Two perfluorinated compounds—perfluorooctanoic acid (PFOA) and perfluorooctane sulfonate (PFOS)—were the focus of U.S. federal regulation and a handful of lawsuits in 2016.
Though the major companies that make or use PFOA agreed in 2006 to phase out production, the chemicals persist in the environment because of the strength of their carbon-fluorine bonds. Once used in the manufacture of nonstick materials, such as 3M’s Scotchgard and DuPont’s Teflon, the perfluorinated substances have been linked to disease in humans.
After more than a decade of study, the Environmental Protection Agency in May issued a lifetime health advisory for PFOA and PFOS in drinking water. According to the agency’s new guidelines, utilities should notify consumers when the chemicals exceed 70 parts per trillion—individually or combined—in drinking water.
Environmental advocates, including environmental attorney Robert A. Bilott questioned EPA’s delay in setting a chronic exposure limit for drinking water. “That is something that could have been and should have been done 15 or 16 years ago,” Bilott says.
In response to a 2014 petition by environmental and public health groups linking perfluorinated chemicals to cancer and birth defects, the Food & Drug Administration this year banned five perfluoroalkyl substances from use in U.S. food packaging.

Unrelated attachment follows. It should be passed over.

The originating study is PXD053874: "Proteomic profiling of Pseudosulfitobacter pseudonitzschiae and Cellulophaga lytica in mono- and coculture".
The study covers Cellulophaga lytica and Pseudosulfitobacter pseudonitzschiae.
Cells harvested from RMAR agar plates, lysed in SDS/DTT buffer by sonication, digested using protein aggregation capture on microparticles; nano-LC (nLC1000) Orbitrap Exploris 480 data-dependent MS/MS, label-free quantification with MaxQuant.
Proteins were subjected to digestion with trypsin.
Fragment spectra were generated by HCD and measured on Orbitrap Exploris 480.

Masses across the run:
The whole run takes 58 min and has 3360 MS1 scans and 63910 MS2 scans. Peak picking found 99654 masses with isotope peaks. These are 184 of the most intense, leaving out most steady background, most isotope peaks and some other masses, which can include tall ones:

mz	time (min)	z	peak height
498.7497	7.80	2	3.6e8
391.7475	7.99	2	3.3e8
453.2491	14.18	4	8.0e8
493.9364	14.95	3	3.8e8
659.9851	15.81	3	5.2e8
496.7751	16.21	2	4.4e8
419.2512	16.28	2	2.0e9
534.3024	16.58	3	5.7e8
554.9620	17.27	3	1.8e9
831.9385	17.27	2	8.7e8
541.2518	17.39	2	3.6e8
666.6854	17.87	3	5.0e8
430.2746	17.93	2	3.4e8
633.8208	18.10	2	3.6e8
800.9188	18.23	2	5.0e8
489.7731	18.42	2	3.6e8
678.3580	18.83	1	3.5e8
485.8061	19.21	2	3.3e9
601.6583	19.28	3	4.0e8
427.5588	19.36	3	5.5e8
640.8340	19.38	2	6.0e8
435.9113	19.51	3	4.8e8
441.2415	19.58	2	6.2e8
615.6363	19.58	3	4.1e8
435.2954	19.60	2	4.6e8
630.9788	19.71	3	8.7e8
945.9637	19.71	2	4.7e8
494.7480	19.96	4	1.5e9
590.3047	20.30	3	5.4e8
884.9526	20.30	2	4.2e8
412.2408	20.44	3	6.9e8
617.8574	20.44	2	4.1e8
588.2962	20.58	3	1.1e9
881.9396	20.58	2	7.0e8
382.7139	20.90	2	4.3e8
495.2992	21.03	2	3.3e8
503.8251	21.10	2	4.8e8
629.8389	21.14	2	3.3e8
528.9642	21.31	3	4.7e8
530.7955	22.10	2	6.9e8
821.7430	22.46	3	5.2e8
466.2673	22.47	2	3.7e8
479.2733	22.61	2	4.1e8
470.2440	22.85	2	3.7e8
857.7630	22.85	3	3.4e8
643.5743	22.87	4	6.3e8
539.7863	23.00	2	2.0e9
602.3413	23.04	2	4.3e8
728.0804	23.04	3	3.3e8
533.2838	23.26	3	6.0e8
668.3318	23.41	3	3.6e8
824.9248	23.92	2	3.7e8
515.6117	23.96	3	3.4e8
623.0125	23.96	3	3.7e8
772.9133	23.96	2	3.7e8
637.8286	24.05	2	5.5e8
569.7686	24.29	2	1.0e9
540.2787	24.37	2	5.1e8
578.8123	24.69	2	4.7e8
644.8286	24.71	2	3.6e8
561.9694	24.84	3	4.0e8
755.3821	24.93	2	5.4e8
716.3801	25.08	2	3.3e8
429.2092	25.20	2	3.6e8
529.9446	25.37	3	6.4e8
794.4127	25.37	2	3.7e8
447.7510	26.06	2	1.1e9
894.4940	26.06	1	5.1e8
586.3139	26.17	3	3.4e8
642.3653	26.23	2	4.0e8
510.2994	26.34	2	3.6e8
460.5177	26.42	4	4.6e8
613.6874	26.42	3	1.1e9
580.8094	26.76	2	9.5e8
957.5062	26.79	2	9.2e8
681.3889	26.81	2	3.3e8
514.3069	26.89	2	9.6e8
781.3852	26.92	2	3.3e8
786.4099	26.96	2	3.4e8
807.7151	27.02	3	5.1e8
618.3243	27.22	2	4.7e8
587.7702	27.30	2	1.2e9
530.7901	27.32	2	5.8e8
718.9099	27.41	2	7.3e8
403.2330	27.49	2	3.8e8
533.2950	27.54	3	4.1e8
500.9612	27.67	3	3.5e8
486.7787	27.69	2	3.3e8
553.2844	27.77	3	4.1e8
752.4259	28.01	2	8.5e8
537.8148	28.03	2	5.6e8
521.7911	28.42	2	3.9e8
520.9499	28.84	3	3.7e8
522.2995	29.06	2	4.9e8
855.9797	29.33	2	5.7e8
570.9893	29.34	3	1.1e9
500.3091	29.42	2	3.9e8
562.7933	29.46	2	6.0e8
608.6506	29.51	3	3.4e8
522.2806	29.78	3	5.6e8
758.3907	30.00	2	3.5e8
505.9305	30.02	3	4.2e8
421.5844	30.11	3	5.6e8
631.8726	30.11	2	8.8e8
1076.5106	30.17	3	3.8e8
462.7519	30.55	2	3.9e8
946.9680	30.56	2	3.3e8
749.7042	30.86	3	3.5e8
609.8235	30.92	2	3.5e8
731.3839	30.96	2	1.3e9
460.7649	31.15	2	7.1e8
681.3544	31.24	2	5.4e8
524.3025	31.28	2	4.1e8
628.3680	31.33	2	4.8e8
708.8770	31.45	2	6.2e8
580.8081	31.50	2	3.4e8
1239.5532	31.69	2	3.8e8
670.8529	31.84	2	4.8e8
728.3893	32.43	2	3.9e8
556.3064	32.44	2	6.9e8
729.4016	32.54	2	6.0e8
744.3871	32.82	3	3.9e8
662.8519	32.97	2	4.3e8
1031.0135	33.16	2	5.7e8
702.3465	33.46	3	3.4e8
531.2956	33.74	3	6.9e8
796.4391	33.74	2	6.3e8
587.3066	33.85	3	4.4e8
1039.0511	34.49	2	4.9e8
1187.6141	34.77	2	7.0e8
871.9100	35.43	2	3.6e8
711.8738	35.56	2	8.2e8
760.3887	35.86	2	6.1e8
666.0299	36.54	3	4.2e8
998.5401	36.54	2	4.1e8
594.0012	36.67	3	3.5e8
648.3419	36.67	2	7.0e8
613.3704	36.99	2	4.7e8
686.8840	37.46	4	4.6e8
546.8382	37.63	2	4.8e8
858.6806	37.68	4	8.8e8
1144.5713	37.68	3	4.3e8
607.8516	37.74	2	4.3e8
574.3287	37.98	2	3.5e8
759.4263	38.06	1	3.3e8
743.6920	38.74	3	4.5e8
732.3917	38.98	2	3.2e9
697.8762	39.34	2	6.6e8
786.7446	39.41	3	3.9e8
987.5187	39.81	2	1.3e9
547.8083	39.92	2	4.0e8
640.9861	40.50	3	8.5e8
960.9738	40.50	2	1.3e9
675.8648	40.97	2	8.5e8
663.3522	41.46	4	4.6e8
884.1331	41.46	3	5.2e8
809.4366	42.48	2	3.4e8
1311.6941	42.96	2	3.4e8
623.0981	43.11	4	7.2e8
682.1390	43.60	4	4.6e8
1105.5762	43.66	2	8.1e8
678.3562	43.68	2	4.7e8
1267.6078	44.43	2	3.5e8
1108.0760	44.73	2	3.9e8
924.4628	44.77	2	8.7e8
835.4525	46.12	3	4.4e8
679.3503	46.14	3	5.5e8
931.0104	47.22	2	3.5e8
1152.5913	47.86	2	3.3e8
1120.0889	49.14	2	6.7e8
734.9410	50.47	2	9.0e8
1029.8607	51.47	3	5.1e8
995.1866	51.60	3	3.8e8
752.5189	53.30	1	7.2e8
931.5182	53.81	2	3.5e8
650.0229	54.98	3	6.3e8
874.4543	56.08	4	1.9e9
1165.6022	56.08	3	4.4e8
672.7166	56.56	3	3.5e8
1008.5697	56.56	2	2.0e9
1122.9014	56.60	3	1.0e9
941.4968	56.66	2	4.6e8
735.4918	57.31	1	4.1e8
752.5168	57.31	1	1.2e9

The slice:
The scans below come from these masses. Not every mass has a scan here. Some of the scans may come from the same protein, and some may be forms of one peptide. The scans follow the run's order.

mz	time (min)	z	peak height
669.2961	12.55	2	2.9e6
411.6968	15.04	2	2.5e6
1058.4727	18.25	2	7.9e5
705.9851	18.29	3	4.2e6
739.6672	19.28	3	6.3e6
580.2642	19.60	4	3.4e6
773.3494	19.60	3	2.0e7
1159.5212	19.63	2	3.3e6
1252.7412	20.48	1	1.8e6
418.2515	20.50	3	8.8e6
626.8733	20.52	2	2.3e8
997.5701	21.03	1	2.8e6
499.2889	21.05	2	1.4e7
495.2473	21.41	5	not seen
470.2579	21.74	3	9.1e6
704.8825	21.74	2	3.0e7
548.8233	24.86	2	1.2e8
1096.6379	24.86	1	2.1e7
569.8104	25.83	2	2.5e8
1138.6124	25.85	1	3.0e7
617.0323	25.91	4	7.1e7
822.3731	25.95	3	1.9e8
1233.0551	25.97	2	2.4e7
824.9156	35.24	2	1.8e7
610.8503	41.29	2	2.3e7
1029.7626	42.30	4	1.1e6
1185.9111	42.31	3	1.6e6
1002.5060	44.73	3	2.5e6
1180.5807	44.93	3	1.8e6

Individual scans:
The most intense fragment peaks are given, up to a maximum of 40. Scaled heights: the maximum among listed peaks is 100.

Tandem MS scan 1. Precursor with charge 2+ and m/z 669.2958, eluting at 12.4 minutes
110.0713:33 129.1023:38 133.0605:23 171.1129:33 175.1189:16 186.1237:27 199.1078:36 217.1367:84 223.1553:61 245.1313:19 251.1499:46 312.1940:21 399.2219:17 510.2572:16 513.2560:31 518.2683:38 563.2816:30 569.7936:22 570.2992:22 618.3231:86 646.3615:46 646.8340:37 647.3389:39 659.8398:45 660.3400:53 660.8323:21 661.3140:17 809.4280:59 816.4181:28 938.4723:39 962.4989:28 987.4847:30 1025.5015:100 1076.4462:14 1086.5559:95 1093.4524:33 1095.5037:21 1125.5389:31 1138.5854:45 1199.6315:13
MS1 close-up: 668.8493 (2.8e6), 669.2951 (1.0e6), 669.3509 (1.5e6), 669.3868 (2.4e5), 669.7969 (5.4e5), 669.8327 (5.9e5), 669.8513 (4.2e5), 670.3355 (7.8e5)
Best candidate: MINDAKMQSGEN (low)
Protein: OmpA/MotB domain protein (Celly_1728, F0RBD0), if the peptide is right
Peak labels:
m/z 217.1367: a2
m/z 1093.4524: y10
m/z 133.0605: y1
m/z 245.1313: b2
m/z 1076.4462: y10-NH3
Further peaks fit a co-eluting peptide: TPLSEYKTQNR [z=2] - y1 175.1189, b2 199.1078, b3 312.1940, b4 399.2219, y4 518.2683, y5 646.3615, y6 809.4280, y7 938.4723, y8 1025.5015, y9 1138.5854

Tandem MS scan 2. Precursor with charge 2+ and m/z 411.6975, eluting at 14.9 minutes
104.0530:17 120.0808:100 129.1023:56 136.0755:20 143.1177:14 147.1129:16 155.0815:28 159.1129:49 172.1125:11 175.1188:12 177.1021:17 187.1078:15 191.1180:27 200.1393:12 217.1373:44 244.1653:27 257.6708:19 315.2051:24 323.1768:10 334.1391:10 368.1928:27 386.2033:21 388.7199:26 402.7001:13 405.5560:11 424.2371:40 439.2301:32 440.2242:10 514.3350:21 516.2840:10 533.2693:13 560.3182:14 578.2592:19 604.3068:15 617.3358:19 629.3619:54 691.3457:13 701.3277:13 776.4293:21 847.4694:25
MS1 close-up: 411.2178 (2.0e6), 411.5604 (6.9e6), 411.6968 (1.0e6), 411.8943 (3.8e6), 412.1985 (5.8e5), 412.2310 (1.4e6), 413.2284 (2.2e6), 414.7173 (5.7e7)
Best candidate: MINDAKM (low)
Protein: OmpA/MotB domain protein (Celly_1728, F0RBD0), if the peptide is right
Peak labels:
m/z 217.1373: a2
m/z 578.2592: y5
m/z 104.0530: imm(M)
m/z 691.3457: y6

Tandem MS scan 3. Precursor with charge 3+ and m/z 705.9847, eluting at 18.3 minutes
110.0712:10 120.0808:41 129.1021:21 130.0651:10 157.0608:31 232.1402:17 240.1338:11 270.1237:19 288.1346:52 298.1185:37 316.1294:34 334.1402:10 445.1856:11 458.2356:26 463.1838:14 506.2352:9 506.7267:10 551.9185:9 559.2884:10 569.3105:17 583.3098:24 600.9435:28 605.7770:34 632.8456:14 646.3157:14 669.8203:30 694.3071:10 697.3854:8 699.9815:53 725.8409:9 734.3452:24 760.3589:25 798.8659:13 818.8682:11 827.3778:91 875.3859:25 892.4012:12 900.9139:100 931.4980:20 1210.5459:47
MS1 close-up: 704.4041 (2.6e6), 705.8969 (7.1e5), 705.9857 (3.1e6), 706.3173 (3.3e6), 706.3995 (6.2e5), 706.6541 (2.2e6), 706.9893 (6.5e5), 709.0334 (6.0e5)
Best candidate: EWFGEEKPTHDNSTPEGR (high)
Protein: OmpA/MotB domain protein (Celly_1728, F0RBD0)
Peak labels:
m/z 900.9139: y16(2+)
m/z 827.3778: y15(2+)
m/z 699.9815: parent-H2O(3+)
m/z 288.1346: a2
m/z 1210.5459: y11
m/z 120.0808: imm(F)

The environmental fallout over perfluorinated chemicals generated a variety of legal activities this year. In February, residents of Hoosick Falls, N.Y., sued Honeywell International and Saint-Gobain Performance Plastics for contaminating the village’s water supply. Both firms used PFOA to make stain-resistant fabrics.
In July, a jury ordered DuPont and its spin-off Chemours to pay $5.6 million to a testicular cancer victim who traced his illness to Chemours’s Parkersburg, W.Va., fluorochemical plant. The suit is one of 3,500 pending in federal court in Columbus, Ohio, by plaintiffs who live near the Parkersburg plant.
And in Alabama, one utility notified its customers that PFOA and PFOS levels exceeded guidelines for drinking water and then sued 3M and carpet makers in October for remediation costs. Years ago, the carpet makers used the perfluorinated substances in stain-resistant broadloom treatments.